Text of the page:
Rev. Jo Anna Watson in God Loves Uganda (Derek Wiesehahn)

Rev. Jo Anna Watson in God Loves Uganda (Derek Wiesehahn)

Directed by Roger Ross Williams
Written by Williams, Richard Hankin & Benjamin Gray
Produced by Julie Goldman & Williams
USA. 90 min. Not rated

For viewers who know about the Christian Right’s proselytizing in Africa, this film may be too basic. But for those who are unaware, it’s a real eye-opener. The idea that American missionaries are naive, harmless, misguided or any other innocuous adjective will be put to permanent rest after seeing this chilling documentary by Roger Ross Williams (director of the Oscar-winning short “Music by Prudence”).  His film convincingly reveals how American megachurches are directly responsible for the vitriolic attacks on LGBTI people (as individuals and as a class) in Uganda, funding preachers (a pastor of one of the affiliated churches is now one of the nation’s richest men) and young people to carry out their toxic  message.

The International House of Prayer (IHOP) was founded in 1999 in Kansas City, Missouri, and currently has 1,000 full-time staff members. They market globally, with a broadcasting system available in 160 nations. What are they marketing and exporting? Homophobia, believing gays are responsible for Nazi Germany, gay sex is against natural and spiritual law, homosexuals recruit children, etc.

IHOP believes Uganda is the “Pearl of Africa” that will enable them to reach young people throughout the world—50 percent of Ugandans are under the age of 15. And horrifyingly, it looks like they are succeeding.  It’s estimated by one critical minister that 95 percent  of the Ugandan population actively shares a hatred of “homos”—visibly apparent when a tabloid publishes front-page photos of people who are perceived to be gay or support gay rights with the headline “Hang Them” and as the parliament tries to pass a law of life imprisonment for gays and the death penalty for “repeat offenders.”

Using vérité footage and interviews, the film focuses on American evangelists, such as IHOP senior leader Lou Engle, Rev. Jo Anna Watson, as well as the young missionaries that make up the “front lines in a battle for billions of souls,” who say and do things in Uganda that couldn’t be done in America to such a wide audience.  In a bizarre, almost-too-surreal-to-be-believed scene, an African preacher, trained by IHOP, preaches during against the perversion of “homos” with the use of blown-up hardcore pornographic photos of white men in leather.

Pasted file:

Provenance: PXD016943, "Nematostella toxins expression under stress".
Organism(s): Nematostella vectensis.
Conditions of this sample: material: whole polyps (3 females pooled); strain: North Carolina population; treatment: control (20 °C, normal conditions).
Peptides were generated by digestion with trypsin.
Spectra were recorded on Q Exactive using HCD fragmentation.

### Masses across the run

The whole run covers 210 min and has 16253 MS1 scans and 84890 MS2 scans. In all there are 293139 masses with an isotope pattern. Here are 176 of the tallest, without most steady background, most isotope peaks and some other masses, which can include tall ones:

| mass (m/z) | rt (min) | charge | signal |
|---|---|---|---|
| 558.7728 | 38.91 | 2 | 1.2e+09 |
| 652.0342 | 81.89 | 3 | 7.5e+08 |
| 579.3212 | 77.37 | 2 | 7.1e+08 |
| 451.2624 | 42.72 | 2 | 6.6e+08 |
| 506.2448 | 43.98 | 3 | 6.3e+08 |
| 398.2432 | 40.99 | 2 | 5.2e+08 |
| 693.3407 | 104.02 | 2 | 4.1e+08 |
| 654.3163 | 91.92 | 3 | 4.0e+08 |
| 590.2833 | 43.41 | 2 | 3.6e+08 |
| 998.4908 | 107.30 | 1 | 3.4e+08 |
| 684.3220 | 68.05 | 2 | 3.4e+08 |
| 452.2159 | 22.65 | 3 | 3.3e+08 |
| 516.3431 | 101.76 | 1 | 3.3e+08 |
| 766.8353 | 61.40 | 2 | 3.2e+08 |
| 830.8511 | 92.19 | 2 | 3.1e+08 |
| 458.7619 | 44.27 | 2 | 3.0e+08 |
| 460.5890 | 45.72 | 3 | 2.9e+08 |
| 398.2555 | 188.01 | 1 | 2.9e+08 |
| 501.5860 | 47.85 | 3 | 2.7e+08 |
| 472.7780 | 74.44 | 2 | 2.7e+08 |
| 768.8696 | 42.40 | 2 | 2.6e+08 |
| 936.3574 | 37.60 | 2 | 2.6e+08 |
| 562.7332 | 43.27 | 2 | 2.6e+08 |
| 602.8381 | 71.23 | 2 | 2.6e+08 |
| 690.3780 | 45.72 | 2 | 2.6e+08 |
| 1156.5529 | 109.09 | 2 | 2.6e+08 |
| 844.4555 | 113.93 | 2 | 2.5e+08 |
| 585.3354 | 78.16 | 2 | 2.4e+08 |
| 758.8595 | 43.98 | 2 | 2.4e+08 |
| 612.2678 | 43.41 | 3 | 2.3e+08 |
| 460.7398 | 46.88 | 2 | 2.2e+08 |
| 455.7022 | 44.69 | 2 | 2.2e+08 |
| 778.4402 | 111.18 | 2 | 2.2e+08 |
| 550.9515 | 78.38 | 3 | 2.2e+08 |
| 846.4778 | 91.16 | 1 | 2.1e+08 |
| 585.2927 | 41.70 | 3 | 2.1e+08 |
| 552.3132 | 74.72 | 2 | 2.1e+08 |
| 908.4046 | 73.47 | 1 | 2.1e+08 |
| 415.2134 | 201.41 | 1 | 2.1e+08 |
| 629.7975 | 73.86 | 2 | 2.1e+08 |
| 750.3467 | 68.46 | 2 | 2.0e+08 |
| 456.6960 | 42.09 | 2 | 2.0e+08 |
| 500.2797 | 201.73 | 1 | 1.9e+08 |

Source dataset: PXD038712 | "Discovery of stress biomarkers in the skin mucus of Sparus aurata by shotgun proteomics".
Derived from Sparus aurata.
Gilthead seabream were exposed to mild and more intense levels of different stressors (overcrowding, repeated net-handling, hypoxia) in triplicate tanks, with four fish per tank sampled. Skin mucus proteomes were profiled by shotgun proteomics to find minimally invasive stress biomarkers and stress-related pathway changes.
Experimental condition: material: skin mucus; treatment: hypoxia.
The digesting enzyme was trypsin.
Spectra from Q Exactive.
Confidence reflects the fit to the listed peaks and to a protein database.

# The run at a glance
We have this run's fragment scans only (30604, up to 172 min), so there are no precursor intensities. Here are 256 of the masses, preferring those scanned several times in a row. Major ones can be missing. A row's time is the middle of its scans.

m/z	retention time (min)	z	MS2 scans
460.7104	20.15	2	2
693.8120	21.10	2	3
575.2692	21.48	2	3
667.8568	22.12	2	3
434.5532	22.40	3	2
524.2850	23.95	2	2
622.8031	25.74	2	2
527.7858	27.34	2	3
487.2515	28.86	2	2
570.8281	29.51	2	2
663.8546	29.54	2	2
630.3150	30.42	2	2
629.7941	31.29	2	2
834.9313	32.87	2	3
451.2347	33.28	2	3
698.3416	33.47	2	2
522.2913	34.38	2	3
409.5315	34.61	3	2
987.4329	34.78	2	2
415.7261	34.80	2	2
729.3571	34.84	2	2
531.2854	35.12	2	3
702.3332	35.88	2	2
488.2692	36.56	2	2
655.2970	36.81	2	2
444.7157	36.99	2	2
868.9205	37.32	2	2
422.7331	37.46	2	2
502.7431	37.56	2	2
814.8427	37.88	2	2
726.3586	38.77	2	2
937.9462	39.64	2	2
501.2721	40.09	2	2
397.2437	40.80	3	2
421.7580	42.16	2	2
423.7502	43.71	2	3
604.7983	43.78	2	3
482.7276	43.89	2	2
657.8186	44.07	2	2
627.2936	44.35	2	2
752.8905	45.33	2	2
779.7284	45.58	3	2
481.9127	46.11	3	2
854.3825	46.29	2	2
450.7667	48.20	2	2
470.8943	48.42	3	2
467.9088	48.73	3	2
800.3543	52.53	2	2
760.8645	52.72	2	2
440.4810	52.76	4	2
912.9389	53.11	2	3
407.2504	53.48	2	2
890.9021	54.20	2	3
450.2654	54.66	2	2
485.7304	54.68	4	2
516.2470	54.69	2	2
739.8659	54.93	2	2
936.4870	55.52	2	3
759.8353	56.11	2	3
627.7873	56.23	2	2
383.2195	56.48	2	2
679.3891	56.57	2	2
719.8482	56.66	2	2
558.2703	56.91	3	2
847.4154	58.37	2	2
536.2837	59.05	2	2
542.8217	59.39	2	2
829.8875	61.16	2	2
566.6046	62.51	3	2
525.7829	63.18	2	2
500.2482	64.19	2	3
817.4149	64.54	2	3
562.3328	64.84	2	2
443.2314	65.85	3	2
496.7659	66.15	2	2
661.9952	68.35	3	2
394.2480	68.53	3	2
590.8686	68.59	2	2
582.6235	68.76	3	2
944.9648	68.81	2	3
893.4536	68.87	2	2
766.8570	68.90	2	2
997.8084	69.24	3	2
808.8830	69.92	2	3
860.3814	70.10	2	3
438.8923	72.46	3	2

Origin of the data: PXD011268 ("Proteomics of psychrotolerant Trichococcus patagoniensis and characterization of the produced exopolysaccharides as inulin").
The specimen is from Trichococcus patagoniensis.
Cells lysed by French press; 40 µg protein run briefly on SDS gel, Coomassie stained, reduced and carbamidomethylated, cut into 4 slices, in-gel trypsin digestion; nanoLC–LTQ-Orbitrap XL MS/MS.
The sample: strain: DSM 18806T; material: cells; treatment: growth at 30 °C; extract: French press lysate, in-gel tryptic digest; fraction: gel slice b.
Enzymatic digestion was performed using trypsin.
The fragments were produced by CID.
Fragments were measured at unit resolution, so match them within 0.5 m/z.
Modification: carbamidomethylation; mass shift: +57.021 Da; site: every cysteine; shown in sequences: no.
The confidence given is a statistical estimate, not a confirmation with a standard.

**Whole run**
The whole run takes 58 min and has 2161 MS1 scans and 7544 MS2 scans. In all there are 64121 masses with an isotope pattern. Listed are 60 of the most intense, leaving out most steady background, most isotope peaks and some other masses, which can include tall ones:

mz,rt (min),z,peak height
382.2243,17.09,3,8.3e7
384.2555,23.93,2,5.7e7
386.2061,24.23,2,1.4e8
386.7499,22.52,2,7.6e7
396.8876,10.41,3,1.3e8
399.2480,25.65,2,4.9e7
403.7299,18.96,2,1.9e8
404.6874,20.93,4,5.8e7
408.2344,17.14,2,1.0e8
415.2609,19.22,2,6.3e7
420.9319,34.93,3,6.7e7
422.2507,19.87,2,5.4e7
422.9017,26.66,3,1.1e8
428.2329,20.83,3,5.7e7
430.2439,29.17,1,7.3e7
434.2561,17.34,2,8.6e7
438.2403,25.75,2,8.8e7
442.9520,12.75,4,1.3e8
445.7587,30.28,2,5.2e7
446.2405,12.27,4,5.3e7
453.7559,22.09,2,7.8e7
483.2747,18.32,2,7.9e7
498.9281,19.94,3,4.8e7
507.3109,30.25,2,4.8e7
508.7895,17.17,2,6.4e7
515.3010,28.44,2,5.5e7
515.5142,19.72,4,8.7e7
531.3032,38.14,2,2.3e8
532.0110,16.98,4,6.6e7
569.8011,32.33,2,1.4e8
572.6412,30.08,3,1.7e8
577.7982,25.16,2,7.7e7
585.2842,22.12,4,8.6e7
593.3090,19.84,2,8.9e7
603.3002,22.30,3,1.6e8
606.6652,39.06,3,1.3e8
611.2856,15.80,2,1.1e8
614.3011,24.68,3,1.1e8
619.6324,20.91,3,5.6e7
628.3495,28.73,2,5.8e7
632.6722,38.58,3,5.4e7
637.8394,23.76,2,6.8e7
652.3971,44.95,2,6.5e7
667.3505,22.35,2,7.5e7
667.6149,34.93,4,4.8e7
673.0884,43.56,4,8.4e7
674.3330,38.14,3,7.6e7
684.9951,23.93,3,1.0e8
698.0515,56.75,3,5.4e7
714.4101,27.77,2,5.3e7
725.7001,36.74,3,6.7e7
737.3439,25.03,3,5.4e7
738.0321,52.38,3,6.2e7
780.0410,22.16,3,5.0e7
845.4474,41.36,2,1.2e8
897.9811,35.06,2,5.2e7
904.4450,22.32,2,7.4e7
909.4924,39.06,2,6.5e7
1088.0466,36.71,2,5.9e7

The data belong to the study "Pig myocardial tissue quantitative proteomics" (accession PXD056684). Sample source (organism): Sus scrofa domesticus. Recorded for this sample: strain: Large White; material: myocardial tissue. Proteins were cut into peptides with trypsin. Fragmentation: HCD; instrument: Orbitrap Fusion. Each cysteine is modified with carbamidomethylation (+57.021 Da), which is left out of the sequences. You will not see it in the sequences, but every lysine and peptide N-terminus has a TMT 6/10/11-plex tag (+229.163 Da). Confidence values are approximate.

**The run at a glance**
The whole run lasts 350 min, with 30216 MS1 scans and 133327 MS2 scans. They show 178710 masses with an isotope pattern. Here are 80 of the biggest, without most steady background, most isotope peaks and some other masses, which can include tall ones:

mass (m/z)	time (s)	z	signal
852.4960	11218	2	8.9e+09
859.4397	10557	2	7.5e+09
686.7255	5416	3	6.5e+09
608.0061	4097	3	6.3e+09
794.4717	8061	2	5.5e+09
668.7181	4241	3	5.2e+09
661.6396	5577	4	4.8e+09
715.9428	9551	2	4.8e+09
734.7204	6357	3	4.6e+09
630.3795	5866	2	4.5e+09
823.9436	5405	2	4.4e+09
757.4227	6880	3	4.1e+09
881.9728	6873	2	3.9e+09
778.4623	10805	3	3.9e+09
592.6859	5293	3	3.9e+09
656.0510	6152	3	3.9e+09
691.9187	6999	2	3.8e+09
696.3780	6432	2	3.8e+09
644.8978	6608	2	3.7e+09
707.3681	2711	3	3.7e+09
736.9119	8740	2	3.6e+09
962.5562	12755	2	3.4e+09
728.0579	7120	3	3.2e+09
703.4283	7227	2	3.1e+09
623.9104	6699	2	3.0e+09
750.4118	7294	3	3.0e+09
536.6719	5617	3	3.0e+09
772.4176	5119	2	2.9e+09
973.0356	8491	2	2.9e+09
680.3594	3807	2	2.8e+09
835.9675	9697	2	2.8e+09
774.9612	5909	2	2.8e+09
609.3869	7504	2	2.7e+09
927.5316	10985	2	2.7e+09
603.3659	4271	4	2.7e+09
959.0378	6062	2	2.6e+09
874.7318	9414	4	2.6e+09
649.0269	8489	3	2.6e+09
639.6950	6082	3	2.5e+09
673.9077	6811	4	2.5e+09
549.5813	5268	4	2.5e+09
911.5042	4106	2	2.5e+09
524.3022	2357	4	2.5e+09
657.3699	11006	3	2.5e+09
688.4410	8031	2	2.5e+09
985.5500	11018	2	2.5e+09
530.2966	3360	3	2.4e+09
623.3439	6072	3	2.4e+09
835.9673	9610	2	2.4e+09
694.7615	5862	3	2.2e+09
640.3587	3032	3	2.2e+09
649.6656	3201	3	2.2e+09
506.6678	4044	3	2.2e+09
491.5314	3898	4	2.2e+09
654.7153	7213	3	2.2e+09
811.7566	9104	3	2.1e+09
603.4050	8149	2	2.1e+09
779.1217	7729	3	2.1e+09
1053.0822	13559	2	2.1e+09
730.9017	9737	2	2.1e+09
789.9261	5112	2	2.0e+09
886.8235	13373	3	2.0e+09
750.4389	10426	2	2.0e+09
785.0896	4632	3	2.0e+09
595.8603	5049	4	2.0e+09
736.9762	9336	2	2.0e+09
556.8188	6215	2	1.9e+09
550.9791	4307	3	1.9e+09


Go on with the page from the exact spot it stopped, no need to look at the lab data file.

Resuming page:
American trained evangelists also preach abstinence and for the ban of condoms, two positions the Ugandan government, not so coincidentally, supports. In a country with staggering HIV rates, it’s hard to see these actions as simply the misinformation of a fringe element. God Loves Uganda takes the evangelists portrayed in the 2006 documentary Jesus Camp to an entirely different and horrifying level, for Jesus Camp focuses on the U.S., with its overriding laws and culture offering a check and balance and allowing viewers to imagine the film’s subjects as a small subset of the population. God Loves Uganda shatters this illusion.

Most of the exploration about race, class, and colonialism is implicit rather than explicit except in a few instances. Christopher Senyonjo was a Ugandan bishop for 24 years. When members came to him concerned about their sexuality after they were  rejected and abused for being gay, Bishop Senyonjo said “Accept yourself for who you are.” The Church of Uganda (part of the Anglican Communion) excommunicated him. Courageously, he has stood by the LGBTI people, paying a very high price personally and professionally. He says, of the general Ugandan population’s relationship to the American evangelists, “Because they are white, people believe them.”

An excellent and indeed necessary companion to God Loves Uganda is the documentary Call Me Kuchu. Winner of multiple awards, it features David Kato, the first openly gay man in the country who was murdered on January 26, 2011—and he also appears in God Loves Uganda.  Call Me Kuchu offers a more personal, visceral, and direct experience of the LGBTI people in Uganda as a result of American evangelism.